Beauty spot hit by 'significant' erosion as walkers stray off footpaths
- Credit: Alison Joseph
Walkers straying off footpaths to socially distance during the coronavirus crisis have caused erosion a popular Suffolk beauty spot - potentially causing "lasting damage" to wildlife.
The National Trust said Dunwich Heath had been "significantly affected" by the problem, with ranger Lloyd James saying: "The sandy soil has been eroded and the path has significantly widened in recent months, as more people move off designated paths to socially distance."
Some 50cm paths have more than doubled in width, with fears the damage to nearby grassland could further reduce the population of nesting skylarks and destroy breeding habitats for dartford warblers.
Additional signage and fencing helped to prevent further problems.
However, the trust is now urging people to walk single file along the bridleways to prevent further erosion.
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It has also warned it may need to raise extra money to repair damage at a time of huge financial pressure on charities.
“This area of heathland is particularly sensitive as it’s home to nesting skylarks," Mr James said.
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"It only takes a few people to use a passing area before the vegetation is destroyed and becomes unrecoverable.
“Ensuring everyone’s safety is our top priority and we’re asking everyone to adhere to government guidelines around social distancing.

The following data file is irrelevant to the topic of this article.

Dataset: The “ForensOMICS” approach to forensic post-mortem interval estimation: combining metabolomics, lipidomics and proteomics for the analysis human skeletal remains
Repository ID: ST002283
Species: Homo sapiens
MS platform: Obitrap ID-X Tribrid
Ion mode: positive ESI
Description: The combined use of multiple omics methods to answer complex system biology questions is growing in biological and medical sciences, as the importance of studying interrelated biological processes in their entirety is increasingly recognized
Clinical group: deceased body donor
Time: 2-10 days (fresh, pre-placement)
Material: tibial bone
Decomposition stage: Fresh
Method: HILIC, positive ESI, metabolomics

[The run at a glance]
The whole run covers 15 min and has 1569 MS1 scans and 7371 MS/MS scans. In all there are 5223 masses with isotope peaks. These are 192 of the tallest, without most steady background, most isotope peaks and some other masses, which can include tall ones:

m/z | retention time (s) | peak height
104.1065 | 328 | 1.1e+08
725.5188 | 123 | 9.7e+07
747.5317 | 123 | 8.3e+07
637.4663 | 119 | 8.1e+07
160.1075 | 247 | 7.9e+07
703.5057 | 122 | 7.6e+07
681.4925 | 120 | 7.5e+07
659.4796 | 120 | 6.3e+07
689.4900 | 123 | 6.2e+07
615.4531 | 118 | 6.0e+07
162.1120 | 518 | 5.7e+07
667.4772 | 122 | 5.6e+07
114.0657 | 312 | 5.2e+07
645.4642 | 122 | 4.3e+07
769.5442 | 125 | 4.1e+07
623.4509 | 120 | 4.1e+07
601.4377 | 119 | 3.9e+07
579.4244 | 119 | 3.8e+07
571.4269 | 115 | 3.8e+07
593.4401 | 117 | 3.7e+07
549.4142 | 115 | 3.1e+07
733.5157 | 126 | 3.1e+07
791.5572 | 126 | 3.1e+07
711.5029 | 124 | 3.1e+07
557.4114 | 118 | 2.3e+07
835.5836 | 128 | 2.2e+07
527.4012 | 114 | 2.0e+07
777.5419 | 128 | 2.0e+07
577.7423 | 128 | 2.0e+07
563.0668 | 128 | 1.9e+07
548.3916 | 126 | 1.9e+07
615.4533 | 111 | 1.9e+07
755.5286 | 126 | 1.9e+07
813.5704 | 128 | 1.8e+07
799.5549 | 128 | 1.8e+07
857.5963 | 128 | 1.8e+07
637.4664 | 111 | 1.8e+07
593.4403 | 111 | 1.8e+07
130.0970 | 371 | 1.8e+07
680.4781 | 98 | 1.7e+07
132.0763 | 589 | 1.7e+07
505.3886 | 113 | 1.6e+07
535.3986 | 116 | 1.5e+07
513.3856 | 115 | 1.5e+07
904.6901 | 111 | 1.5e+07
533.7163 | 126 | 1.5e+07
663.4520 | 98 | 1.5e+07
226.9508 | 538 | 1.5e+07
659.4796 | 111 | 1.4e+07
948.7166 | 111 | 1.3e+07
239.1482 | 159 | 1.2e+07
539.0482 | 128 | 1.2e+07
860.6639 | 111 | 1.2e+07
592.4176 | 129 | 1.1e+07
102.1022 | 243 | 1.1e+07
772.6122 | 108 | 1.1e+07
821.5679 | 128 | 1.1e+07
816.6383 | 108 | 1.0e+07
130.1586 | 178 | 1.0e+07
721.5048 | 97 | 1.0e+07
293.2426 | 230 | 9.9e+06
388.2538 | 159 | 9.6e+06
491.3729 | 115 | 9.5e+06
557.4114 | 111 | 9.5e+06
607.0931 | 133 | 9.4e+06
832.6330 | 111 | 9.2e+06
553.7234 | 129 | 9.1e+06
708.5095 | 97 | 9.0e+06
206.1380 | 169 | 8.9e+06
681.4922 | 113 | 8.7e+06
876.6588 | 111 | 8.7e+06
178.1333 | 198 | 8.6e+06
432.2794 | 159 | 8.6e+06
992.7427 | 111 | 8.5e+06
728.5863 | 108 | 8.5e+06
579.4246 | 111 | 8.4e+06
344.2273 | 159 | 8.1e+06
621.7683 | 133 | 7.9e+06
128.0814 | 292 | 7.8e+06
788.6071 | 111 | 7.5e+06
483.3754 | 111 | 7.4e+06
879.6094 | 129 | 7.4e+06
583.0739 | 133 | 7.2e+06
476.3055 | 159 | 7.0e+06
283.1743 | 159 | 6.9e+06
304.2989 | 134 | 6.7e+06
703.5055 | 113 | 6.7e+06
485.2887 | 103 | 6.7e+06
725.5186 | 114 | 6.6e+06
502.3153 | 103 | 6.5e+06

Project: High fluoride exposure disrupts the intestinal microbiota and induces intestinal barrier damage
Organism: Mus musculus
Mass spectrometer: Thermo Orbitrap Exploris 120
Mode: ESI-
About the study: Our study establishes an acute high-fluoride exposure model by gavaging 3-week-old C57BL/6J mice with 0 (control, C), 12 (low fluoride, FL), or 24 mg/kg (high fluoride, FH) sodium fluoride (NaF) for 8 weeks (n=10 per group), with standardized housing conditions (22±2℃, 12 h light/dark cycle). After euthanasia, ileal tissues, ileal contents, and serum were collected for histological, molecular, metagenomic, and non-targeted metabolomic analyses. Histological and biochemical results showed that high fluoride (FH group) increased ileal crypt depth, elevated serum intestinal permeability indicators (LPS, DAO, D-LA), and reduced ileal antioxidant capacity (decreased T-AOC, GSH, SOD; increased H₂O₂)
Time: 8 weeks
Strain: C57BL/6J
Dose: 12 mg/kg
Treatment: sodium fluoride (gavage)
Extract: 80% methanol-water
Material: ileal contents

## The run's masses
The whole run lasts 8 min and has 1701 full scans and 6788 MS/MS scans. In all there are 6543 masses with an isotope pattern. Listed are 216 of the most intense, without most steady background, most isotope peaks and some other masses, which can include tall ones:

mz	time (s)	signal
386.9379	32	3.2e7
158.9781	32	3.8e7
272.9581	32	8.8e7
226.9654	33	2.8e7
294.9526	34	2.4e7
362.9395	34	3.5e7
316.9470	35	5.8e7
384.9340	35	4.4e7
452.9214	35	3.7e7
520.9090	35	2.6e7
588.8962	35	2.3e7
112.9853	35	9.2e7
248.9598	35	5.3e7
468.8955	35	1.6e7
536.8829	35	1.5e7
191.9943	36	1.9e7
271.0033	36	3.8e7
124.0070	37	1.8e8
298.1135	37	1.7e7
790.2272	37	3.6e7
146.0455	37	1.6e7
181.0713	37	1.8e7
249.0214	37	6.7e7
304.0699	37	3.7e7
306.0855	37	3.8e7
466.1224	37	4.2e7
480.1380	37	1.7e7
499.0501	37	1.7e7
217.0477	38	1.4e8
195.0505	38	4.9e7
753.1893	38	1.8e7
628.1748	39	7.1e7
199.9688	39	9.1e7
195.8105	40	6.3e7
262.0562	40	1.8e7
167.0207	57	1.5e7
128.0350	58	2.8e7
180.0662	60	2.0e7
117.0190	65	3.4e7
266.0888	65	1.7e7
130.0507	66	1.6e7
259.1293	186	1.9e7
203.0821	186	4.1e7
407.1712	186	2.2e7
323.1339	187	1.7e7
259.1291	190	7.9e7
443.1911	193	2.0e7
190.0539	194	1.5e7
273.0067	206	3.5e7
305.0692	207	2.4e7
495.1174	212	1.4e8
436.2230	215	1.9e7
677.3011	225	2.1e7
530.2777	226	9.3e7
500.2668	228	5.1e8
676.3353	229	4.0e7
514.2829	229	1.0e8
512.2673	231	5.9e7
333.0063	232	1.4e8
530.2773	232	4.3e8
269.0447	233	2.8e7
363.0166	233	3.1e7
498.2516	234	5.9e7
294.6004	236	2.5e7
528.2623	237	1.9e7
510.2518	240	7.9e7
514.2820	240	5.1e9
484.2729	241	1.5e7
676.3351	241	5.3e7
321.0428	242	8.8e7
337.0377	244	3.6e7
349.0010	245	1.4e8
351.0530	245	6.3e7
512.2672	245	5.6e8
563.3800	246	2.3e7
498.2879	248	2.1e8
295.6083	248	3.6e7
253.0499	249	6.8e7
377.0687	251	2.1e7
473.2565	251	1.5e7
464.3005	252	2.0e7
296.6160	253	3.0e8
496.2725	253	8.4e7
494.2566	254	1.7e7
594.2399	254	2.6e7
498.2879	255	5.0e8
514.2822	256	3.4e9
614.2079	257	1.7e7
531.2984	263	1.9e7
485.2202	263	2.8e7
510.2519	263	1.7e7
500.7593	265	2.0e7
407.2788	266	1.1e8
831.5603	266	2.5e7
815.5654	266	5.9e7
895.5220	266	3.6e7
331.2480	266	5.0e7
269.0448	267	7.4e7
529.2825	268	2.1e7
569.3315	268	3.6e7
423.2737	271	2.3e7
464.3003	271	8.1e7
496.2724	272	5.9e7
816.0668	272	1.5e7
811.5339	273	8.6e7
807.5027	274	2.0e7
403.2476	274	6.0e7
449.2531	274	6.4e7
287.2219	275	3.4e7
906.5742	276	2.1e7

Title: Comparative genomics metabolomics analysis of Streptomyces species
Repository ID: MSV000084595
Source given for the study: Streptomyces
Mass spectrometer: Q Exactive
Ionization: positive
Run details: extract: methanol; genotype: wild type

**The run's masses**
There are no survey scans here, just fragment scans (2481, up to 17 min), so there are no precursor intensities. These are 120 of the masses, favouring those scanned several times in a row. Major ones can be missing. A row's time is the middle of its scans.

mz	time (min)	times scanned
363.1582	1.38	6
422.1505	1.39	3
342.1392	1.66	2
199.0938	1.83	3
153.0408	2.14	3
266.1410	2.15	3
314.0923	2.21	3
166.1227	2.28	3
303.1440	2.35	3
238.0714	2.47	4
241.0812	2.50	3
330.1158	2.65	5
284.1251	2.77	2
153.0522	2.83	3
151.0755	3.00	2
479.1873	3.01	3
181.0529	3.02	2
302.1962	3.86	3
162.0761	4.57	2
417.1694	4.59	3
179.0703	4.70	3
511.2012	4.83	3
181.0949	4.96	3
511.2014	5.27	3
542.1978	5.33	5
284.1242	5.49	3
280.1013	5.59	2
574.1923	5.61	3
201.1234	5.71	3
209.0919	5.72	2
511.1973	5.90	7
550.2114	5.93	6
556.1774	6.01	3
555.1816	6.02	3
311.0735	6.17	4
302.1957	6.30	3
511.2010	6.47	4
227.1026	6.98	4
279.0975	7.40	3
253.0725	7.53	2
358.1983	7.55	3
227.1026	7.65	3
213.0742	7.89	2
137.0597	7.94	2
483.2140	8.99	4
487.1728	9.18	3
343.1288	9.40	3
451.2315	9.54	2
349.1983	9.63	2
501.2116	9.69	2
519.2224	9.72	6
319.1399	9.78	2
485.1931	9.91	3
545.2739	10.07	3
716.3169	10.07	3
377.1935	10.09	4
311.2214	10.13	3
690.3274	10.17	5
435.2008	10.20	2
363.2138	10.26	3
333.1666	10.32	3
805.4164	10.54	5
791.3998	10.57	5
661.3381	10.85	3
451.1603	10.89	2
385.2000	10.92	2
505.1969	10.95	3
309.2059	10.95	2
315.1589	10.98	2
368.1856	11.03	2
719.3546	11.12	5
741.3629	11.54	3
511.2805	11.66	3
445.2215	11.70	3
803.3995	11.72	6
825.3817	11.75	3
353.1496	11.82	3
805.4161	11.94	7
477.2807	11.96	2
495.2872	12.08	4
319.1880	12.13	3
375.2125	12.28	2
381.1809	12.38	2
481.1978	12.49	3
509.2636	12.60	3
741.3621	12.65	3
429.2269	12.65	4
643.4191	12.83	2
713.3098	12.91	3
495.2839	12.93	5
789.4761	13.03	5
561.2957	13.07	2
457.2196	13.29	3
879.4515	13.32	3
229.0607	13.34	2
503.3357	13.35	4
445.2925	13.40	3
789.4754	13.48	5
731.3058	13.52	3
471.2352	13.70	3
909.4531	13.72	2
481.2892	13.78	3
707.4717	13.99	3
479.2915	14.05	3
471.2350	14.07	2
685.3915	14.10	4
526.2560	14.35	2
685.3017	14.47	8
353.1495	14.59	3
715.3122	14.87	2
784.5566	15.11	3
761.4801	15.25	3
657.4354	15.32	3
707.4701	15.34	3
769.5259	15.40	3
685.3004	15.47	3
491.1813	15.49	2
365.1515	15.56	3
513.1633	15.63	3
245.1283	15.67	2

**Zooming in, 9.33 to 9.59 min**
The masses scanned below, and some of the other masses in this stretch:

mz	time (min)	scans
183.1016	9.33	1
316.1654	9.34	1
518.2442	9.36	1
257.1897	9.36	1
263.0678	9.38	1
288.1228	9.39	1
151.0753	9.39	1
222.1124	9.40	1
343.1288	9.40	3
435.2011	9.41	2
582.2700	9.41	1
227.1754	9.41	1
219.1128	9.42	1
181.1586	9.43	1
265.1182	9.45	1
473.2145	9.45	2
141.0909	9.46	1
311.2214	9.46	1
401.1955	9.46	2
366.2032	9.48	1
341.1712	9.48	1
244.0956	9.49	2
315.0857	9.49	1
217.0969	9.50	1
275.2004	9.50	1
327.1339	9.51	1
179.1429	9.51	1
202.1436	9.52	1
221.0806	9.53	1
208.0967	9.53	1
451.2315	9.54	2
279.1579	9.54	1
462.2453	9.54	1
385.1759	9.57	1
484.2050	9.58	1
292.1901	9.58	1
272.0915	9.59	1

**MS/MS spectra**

"Our top advice for walkers when encountering others is to walk single file.
"If you need to step aside to let others pass at a safe distance, please stop, wait and then return to the path before continuing your walk.”
Rob Rhodes, head of countryside management at the National Trust, says: “We want to do everything we can to encourage more people to get outdoors and to be active and to engage with nature.
“A rare positive of the coronavirus pandemic is how we’ve witnessed thousands more people get out and about as and when government restrictions allow to enjoy the countryside.
“Many of our sites are currently seeing three times the usual number of visitors they would get on a busy summer’s day.
“However, landscapes are more susceptible to damage at this time of year due to the colder and wetter weather, and we want to help people understand how each and every one of us can play a role in looking after these beautiful places.
“We recognise that people are getting fed up with having so many rules to follow, but if we can all play our part by looking after our paths, then we can ensure more people can enjoy them all the year round – and that they can remain open and accessible.”
For more information and to donate to the National Trust’s latest Give Back to Nature appeal which includes conservation work like pathway maintenance, visit www.nationaltrust.org.uk